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Is There a Right to Proceed Pro Se on Appeal?

By Robyn Hagan Cain on September 21, 2012 | Last updated on March 21, 2019

Perusing unpublished opinions may seem like a waste of time, but the appellate courts often offer mini-lessons on legal practice within those non-binding words.

For example, this week the Fourth Circuit Court of Appeals discussed a defendant's right to proceed pro se on appeal.

Michael J. Pavlock was convicted following a jury trial of 12 counts of wire fraud and 3 counts of making false entries in a bankruptcy document. He was sentenced to 324 months in prison. Pavlock appealed to the Fourth Circuit, challenging the sufficiency of the evidence supporting each count of conviction. He also filed multiple motions asking the court for permission to represent himself.

The Sixth and Fourteenth Amendments guarantee that a person brought to trial in any state or federal court must be afforded the right to the assistance of counsel. In Faretta v. California, the Supreme Court decided that the defendant also "has a constitutional right to proceed without counsel when he voluntarily and intelligently elects to do so."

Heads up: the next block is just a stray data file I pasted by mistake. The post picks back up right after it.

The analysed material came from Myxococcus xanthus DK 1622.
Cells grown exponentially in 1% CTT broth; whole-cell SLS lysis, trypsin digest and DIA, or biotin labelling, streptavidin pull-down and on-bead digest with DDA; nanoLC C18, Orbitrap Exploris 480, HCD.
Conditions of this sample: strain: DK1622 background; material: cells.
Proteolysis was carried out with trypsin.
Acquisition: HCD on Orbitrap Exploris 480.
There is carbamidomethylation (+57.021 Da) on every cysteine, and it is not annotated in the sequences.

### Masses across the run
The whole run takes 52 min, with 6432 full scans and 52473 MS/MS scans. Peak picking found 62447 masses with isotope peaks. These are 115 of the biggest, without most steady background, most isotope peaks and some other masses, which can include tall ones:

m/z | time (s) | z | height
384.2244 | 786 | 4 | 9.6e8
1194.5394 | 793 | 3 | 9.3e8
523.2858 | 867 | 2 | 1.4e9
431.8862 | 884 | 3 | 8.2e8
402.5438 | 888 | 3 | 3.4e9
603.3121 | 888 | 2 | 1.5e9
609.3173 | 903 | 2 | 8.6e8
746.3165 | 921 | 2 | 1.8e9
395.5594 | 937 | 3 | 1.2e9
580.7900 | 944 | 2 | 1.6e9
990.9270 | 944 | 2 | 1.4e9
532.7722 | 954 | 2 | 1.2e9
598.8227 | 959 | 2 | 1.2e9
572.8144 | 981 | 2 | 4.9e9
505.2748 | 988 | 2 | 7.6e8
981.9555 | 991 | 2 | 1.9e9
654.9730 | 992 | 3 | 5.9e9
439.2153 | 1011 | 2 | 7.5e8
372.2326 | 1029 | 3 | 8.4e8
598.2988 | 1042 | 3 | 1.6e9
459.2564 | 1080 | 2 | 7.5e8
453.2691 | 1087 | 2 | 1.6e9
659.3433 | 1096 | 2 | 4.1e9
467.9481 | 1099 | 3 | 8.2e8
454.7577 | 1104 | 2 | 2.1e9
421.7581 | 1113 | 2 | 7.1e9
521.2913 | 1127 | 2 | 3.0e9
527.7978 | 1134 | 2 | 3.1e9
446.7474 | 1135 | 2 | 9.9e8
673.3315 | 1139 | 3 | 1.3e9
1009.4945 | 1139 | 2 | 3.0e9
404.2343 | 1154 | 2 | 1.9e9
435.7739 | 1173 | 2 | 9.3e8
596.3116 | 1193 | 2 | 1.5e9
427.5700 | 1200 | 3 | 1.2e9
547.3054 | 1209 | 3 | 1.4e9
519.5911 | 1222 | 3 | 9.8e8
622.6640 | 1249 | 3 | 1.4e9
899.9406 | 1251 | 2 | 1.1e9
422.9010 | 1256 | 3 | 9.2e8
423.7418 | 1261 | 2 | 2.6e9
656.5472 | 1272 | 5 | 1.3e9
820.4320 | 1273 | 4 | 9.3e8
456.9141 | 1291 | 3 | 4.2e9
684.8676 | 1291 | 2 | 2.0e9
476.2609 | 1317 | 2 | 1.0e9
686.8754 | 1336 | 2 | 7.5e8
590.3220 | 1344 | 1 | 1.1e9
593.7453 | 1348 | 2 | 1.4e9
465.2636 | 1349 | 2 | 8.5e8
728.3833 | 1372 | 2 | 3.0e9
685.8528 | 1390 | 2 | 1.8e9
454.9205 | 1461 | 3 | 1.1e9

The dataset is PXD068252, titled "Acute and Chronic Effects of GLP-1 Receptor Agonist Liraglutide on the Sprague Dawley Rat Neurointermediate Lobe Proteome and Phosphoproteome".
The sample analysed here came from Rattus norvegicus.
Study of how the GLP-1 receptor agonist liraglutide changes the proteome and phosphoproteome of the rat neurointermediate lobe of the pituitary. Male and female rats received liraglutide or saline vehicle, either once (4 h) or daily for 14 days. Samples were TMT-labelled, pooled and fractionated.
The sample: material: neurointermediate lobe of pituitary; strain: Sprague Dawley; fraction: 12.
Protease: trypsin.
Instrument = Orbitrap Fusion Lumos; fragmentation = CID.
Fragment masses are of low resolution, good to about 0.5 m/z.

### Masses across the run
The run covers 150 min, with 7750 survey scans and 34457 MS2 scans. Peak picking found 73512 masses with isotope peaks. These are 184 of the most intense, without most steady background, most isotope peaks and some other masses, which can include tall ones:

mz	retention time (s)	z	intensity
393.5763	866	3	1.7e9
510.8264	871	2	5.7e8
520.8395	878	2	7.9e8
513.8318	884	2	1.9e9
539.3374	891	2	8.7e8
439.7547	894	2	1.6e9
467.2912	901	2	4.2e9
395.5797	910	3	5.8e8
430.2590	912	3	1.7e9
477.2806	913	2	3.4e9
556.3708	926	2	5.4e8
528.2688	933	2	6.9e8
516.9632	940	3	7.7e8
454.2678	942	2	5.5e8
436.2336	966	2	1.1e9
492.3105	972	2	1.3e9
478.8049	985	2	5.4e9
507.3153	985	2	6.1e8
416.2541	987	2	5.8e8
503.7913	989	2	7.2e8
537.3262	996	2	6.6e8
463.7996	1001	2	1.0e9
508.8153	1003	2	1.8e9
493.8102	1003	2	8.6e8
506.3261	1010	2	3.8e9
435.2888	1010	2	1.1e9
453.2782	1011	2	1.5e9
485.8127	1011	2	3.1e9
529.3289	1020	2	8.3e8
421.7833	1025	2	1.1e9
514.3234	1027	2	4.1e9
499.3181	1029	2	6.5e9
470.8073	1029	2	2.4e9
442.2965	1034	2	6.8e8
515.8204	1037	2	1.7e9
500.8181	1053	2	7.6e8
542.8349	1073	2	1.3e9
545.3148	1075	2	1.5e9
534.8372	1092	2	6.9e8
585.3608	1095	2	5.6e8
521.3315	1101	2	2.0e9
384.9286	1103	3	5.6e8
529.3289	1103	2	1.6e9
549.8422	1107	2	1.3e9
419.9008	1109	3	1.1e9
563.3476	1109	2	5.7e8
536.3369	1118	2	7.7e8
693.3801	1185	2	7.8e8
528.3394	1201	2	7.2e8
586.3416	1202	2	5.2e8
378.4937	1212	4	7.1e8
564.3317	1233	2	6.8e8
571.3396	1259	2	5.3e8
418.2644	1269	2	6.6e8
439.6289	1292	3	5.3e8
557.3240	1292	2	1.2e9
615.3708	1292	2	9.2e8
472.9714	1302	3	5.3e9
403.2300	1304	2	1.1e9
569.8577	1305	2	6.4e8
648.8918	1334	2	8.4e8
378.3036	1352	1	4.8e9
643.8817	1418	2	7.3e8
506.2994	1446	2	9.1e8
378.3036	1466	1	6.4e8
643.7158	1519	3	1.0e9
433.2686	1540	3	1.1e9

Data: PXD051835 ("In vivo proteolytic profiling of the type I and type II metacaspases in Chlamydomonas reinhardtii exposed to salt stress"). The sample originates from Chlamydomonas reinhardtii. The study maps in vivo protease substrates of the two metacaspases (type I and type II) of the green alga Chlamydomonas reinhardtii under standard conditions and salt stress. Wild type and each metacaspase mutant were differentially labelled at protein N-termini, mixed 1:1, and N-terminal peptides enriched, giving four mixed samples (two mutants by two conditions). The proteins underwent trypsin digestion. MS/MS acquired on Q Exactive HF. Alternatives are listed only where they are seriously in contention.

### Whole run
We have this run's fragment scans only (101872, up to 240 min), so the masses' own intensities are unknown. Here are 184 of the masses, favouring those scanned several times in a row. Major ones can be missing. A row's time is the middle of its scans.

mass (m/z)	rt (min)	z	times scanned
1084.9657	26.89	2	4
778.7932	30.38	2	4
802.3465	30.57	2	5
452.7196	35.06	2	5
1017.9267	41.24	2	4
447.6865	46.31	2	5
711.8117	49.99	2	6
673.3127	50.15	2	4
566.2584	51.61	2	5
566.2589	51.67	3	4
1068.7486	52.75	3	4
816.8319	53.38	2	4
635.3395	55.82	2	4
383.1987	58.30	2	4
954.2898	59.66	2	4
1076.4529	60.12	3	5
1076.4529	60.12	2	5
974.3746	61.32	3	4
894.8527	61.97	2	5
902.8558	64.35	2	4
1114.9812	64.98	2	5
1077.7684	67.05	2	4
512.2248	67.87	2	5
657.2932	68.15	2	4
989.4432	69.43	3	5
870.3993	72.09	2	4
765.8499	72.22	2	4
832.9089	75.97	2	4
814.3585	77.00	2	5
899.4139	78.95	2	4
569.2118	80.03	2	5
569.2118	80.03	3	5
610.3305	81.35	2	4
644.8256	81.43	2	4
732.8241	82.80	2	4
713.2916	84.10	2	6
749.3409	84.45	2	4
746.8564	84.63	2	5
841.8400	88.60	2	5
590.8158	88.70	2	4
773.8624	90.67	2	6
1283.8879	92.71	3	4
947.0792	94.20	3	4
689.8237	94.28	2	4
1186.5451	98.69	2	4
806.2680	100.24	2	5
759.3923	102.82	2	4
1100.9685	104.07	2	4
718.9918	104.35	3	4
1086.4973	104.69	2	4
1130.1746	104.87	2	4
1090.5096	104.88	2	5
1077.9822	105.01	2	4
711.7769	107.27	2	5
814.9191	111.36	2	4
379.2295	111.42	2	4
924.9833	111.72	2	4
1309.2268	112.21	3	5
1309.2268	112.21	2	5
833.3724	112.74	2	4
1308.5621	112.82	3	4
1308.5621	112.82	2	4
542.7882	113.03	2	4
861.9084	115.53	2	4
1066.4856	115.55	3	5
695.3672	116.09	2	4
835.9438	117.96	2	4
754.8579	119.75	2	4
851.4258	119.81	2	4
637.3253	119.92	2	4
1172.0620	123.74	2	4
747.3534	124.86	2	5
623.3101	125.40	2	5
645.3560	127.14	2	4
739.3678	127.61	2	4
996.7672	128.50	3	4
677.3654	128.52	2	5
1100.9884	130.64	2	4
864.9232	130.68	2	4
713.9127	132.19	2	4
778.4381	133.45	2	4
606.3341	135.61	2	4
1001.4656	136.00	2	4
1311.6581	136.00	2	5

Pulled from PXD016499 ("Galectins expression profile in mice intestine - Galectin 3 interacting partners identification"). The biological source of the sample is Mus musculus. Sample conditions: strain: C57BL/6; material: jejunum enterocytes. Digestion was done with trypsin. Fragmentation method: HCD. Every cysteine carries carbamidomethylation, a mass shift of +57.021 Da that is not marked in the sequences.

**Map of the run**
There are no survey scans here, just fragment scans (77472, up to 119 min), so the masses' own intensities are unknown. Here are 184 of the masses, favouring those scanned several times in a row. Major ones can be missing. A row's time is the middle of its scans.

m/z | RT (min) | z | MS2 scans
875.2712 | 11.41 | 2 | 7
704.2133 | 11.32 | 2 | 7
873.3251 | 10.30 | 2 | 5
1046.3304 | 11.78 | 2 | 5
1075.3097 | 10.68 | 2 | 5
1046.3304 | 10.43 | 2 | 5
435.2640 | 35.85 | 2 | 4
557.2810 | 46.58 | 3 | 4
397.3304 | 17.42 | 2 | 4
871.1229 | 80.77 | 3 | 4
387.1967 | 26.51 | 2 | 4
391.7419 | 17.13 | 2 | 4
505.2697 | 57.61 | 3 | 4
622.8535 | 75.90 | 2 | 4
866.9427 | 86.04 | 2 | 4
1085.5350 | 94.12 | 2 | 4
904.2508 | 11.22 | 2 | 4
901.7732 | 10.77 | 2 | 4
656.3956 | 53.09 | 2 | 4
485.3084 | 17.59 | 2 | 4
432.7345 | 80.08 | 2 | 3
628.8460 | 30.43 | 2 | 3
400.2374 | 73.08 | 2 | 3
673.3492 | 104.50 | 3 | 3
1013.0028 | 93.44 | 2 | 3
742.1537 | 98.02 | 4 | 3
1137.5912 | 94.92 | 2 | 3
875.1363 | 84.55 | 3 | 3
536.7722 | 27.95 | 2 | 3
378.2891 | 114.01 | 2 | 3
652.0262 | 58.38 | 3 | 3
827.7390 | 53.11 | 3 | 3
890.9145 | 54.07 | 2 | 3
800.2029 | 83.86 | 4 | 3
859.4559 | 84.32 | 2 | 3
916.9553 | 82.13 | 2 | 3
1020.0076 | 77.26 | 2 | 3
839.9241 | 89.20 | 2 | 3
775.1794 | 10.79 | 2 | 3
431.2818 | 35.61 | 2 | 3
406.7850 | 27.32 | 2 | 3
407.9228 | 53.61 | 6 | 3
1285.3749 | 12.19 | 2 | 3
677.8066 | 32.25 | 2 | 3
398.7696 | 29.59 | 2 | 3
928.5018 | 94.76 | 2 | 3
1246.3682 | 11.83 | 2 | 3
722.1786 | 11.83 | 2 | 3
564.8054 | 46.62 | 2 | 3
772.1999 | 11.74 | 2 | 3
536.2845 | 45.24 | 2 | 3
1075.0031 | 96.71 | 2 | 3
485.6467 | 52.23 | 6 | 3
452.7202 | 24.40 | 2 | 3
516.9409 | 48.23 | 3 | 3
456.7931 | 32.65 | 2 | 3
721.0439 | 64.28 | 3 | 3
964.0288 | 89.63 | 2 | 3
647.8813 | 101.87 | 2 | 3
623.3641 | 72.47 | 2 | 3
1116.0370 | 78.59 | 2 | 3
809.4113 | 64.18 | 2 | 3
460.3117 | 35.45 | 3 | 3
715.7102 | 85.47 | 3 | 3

The Court once again considered this issue of self-representation in Martinez v. Court of Appeal of California, a 2000 case examining a defendant's right to self-representation in a criminal appeal. In Martinez, the Court reasoned that neither the holding nor the reasoning in Faretta requires a constitutional right to self-representation on direct appeal from a criminal conviction.

Supreme Court precedent wasn't Pavlock's only obstacle.

Fourth Circuit Local Rule 46(f) addresses pro se representation before the appellate court. It states, in part, "An individual may proceed without the aid of counsel, but should so inform the Court at the earliest possible time."

Here, the Fourth Circuit noted that Pavlock "delayed considerably in informing this court of his desire to proceed pro se" and failed to identify issues for appeal that had not been addressed by his attorney. Accordingly, the appellate court rejected his request.

The right to counsel may be absolute, but the right to proceed pro se on appeal is not.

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